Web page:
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Machine learning promises to help us understand climate changes, monitor threatened animals, improve quality of life, and in general increase our knowledge of society. Head of Google Research, NY, and University of Copenhagen honorary alumni believes there are huge opportunities in Big Data
Advances in big data search, collection, and processing, promise services to mankind that so far have not been imagined. The data can provide insight into medical research and health care, climate phenomena, and social inequalities. And it can reveal business ideas that nobody ever thought of before.
This is according to Corinna Cortes, head of Google Research, NY, and associate professor at the University of Copenhagen, who has just been awarded an honorary alumni prize. She will be in Copenhagen to receive the prize on 27 September at the Alumni Day event.
“Technically, Big Data is simply a lot of data,” Corinna Cortes explains to the University Post.
“Let me give an example. Every morning you may check the outdoor temperature, the barometric pressure, and look at how much it rained yesterday. That is small data. Add to this the continuous electronic records of these numbers from millions of locations around the world. Add again to this satellite imagery of all of the Earth and water flow measurements of our oceans and you get Big Data.”
Big Data (see box right) is defined by a bunch of V’s: It is high ‘Volume’ – there is lots of it. It has ‘Variety’ – it mixes text, dates, numbers, images, videos. It may not have ‘Veracity’ – meaning it is messy, raw, low-level, detailed and noisy data.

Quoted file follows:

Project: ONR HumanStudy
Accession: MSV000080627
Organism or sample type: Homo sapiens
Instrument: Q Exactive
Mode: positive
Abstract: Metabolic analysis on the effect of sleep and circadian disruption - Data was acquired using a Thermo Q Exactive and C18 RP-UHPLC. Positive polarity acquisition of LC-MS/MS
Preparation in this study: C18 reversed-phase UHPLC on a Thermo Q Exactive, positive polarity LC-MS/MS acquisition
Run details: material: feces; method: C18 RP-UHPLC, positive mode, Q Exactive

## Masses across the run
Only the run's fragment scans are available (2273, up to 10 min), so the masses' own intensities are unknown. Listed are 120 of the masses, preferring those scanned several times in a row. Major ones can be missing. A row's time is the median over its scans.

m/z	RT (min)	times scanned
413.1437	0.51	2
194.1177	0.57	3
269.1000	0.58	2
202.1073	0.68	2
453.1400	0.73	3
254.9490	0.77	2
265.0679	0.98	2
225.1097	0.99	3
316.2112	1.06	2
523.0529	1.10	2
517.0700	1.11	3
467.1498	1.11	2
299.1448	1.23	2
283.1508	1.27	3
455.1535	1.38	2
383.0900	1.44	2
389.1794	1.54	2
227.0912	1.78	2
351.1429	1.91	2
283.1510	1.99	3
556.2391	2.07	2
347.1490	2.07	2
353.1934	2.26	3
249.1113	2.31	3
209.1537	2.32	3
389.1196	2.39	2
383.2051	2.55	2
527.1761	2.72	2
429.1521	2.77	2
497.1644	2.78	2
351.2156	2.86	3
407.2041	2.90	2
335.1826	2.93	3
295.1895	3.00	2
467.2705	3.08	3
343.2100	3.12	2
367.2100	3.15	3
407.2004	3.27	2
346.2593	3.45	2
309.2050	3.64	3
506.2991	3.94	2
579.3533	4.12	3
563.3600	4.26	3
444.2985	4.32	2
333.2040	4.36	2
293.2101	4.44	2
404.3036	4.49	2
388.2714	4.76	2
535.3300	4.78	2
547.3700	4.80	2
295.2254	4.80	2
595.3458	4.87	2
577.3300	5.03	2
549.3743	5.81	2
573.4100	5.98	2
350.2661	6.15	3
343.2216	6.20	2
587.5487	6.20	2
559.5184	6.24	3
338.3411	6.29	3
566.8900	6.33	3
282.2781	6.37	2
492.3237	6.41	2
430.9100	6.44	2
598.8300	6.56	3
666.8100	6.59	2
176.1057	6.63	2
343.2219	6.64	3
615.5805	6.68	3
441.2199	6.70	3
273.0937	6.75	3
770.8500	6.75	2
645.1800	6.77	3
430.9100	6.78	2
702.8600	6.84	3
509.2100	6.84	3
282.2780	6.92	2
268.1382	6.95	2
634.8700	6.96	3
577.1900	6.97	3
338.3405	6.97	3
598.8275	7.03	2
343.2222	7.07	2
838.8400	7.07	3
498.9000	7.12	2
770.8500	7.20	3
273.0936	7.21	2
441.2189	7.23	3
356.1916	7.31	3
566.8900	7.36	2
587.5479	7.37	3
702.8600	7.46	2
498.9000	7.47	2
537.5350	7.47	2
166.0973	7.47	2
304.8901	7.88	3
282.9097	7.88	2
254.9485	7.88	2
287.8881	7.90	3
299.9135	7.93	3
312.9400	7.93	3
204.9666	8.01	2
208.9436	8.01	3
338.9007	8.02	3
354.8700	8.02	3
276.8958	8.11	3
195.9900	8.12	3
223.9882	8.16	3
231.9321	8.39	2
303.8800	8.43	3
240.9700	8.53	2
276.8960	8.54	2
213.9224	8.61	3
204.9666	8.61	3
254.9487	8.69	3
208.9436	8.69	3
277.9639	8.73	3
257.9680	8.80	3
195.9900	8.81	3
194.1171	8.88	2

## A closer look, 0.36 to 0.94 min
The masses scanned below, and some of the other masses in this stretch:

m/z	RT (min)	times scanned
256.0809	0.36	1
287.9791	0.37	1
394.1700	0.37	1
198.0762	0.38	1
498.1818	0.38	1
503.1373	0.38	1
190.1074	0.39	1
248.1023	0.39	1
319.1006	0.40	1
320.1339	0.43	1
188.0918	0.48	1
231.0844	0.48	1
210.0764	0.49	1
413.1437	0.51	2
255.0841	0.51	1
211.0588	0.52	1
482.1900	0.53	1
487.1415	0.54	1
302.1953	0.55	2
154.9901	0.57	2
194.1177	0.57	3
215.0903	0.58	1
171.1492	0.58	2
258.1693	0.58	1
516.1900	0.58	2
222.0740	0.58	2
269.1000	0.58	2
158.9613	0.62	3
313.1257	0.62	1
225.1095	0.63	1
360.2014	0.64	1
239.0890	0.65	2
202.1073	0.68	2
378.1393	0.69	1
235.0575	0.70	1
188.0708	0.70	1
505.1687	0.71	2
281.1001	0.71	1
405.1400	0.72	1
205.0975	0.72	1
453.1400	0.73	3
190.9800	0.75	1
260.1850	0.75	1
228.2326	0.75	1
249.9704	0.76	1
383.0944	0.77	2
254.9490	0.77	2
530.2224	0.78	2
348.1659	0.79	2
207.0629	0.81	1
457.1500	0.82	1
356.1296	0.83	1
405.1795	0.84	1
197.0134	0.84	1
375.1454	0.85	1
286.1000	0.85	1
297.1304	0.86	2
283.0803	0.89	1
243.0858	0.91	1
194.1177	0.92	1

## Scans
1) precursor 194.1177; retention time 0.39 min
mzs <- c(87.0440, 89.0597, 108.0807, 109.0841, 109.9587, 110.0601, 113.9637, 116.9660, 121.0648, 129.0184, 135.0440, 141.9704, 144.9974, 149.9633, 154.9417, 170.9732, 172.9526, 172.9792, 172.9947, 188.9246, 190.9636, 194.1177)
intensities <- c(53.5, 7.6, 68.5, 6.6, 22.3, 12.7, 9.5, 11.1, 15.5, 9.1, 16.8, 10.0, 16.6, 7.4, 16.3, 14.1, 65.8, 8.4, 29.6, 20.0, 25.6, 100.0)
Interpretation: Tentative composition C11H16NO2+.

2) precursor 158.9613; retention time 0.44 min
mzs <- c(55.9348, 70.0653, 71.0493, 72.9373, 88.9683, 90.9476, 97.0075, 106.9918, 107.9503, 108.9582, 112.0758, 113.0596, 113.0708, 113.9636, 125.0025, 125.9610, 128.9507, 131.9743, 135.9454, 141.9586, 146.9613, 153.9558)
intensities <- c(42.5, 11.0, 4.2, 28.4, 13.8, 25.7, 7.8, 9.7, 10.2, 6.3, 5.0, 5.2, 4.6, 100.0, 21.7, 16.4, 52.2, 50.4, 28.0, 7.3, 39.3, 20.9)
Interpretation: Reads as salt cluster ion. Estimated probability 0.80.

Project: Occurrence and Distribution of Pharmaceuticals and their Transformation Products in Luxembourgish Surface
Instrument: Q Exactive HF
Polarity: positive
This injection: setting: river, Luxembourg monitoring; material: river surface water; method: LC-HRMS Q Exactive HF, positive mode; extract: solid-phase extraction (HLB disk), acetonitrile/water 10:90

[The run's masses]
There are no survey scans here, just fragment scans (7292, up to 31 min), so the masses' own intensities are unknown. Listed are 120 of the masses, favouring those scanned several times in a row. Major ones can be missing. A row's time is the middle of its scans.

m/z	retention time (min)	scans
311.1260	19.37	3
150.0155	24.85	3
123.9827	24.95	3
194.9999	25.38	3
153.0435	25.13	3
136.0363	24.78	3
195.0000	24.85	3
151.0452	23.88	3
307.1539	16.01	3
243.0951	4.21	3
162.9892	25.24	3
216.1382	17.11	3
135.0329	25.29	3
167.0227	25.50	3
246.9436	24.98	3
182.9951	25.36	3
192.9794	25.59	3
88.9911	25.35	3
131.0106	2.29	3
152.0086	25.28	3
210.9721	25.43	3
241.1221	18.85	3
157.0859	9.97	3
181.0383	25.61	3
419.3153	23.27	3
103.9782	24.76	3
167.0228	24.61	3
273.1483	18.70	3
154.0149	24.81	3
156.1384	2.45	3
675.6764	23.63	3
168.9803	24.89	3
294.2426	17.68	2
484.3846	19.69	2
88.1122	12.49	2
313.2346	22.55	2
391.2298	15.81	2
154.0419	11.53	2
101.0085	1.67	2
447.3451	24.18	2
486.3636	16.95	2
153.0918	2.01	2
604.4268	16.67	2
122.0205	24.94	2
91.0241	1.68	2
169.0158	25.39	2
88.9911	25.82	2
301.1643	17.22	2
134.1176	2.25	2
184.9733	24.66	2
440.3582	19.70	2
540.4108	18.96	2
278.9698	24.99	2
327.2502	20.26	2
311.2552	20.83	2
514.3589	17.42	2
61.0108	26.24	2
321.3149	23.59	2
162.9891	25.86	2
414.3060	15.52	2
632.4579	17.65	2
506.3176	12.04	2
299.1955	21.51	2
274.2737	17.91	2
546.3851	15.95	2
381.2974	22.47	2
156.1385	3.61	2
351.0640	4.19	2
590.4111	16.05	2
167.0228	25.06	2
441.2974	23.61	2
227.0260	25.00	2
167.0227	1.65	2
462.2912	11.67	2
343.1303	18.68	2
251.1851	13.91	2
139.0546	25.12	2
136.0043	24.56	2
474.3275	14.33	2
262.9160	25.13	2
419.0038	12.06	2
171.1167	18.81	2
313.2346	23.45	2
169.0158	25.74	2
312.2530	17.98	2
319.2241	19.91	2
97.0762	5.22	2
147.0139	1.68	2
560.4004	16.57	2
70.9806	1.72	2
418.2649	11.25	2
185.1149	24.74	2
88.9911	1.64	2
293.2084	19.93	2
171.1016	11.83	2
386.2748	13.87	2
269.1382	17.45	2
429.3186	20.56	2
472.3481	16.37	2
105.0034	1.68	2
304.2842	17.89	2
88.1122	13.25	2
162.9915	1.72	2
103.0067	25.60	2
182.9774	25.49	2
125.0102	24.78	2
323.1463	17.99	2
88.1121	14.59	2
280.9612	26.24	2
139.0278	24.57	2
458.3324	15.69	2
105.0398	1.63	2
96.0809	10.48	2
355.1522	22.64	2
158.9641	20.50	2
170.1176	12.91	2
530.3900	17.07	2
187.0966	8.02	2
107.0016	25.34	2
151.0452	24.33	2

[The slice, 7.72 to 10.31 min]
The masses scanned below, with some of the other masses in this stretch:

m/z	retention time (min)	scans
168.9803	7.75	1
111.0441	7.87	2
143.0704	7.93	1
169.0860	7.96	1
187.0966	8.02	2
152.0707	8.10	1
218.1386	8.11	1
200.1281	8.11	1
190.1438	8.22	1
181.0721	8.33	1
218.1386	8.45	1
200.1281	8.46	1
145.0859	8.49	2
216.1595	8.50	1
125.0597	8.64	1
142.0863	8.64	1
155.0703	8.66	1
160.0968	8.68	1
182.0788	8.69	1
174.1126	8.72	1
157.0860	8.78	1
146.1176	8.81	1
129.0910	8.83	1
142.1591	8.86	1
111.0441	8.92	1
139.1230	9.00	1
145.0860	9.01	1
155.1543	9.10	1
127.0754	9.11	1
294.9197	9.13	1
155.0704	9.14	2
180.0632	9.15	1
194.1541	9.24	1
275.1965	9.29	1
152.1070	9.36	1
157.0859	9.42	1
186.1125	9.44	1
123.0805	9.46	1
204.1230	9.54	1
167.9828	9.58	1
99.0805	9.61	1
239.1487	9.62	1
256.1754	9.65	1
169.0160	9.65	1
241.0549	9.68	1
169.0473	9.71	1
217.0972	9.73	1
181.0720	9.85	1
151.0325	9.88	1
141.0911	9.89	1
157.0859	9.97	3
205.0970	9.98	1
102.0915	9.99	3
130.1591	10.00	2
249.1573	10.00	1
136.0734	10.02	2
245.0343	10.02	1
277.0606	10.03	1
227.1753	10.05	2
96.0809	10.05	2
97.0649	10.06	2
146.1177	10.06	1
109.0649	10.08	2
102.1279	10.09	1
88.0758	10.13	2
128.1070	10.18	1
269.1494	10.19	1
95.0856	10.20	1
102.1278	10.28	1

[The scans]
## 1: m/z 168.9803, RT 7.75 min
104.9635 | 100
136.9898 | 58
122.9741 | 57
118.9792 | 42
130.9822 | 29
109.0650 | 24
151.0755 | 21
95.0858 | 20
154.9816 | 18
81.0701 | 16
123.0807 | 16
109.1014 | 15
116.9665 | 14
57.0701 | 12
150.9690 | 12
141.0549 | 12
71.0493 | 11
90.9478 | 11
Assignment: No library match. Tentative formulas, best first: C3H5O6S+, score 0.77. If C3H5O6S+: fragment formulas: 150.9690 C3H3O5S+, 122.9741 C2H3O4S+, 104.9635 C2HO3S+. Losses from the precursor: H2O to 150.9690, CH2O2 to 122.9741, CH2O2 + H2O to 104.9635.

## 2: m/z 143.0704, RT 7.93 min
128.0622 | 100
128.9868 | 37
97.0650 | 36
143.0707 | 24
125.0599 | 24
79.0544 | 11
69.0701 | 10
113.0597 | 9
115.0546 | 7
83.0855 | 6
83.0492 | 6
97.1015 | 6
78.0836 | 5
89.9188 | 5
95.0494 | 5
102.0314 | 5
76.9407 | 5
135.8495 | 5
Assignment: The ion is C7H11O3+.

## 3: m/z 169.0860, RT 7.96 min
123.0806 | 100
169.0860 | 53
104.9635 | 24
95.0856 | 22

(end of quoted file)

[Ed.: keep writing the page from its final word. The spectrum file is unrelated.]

And then it has ‘Velocity’, or as Corinna puts it: “It keeps coming at us like open fire hoses”.
Corinna Cortes: “Big Data is so popular that a whole new education as a Data Scientist has emerged”
Here is an example. Combining temperature observations, ozone measurements, moisture maps, and satellite imagery pose immense computational challenges, but the payoff may be significant. If we can learn how to process all this data and form models we may faster detect changes in our climate and be able take corrective measures. But even better short term weather predictions, such as tsunami warnings are important.
Corinna Cortes offers a less dramatic example from her own life.
“Less than 2 years ago New York City was hit by hurricane Sandy. The predictions focused on the wind strengths, but it was actually the rise in water level that caused the biggest problems. We were ourselves without water, heat, and electricity for 6 days, and many were without it for much longer.”
“Since then we have seen many visualization tools overlaying rising water levels on Street View images so one can ‘first hand’ inspect the consequences of flooding,” she says.
“We see environmental research beginning to show up as collaborations between universities and industries. Google is itself contributing with its Crisis Response Efforts providing early warnings and public alerts.”
“Another great example of how Big Data can help us understand environmental changes are projects monitoring threatened animals. Various non-profit organizations use near real-time big data analysis of camera data and climate sensors to generate trends data on endangered species.”
Great possibilities, but also great challenges from a computational perspective.
“One definition of Big Data is exactly that it is too big to fit on any conventional data analysis platform”, says Corinna Cortes, adding that “Big Data is so popular that a whole new education as a Data Scientist has emerged. Around 200 universities around the world are offering this new degree with a curriculum including elements from computer science, statistics, and business understanding.”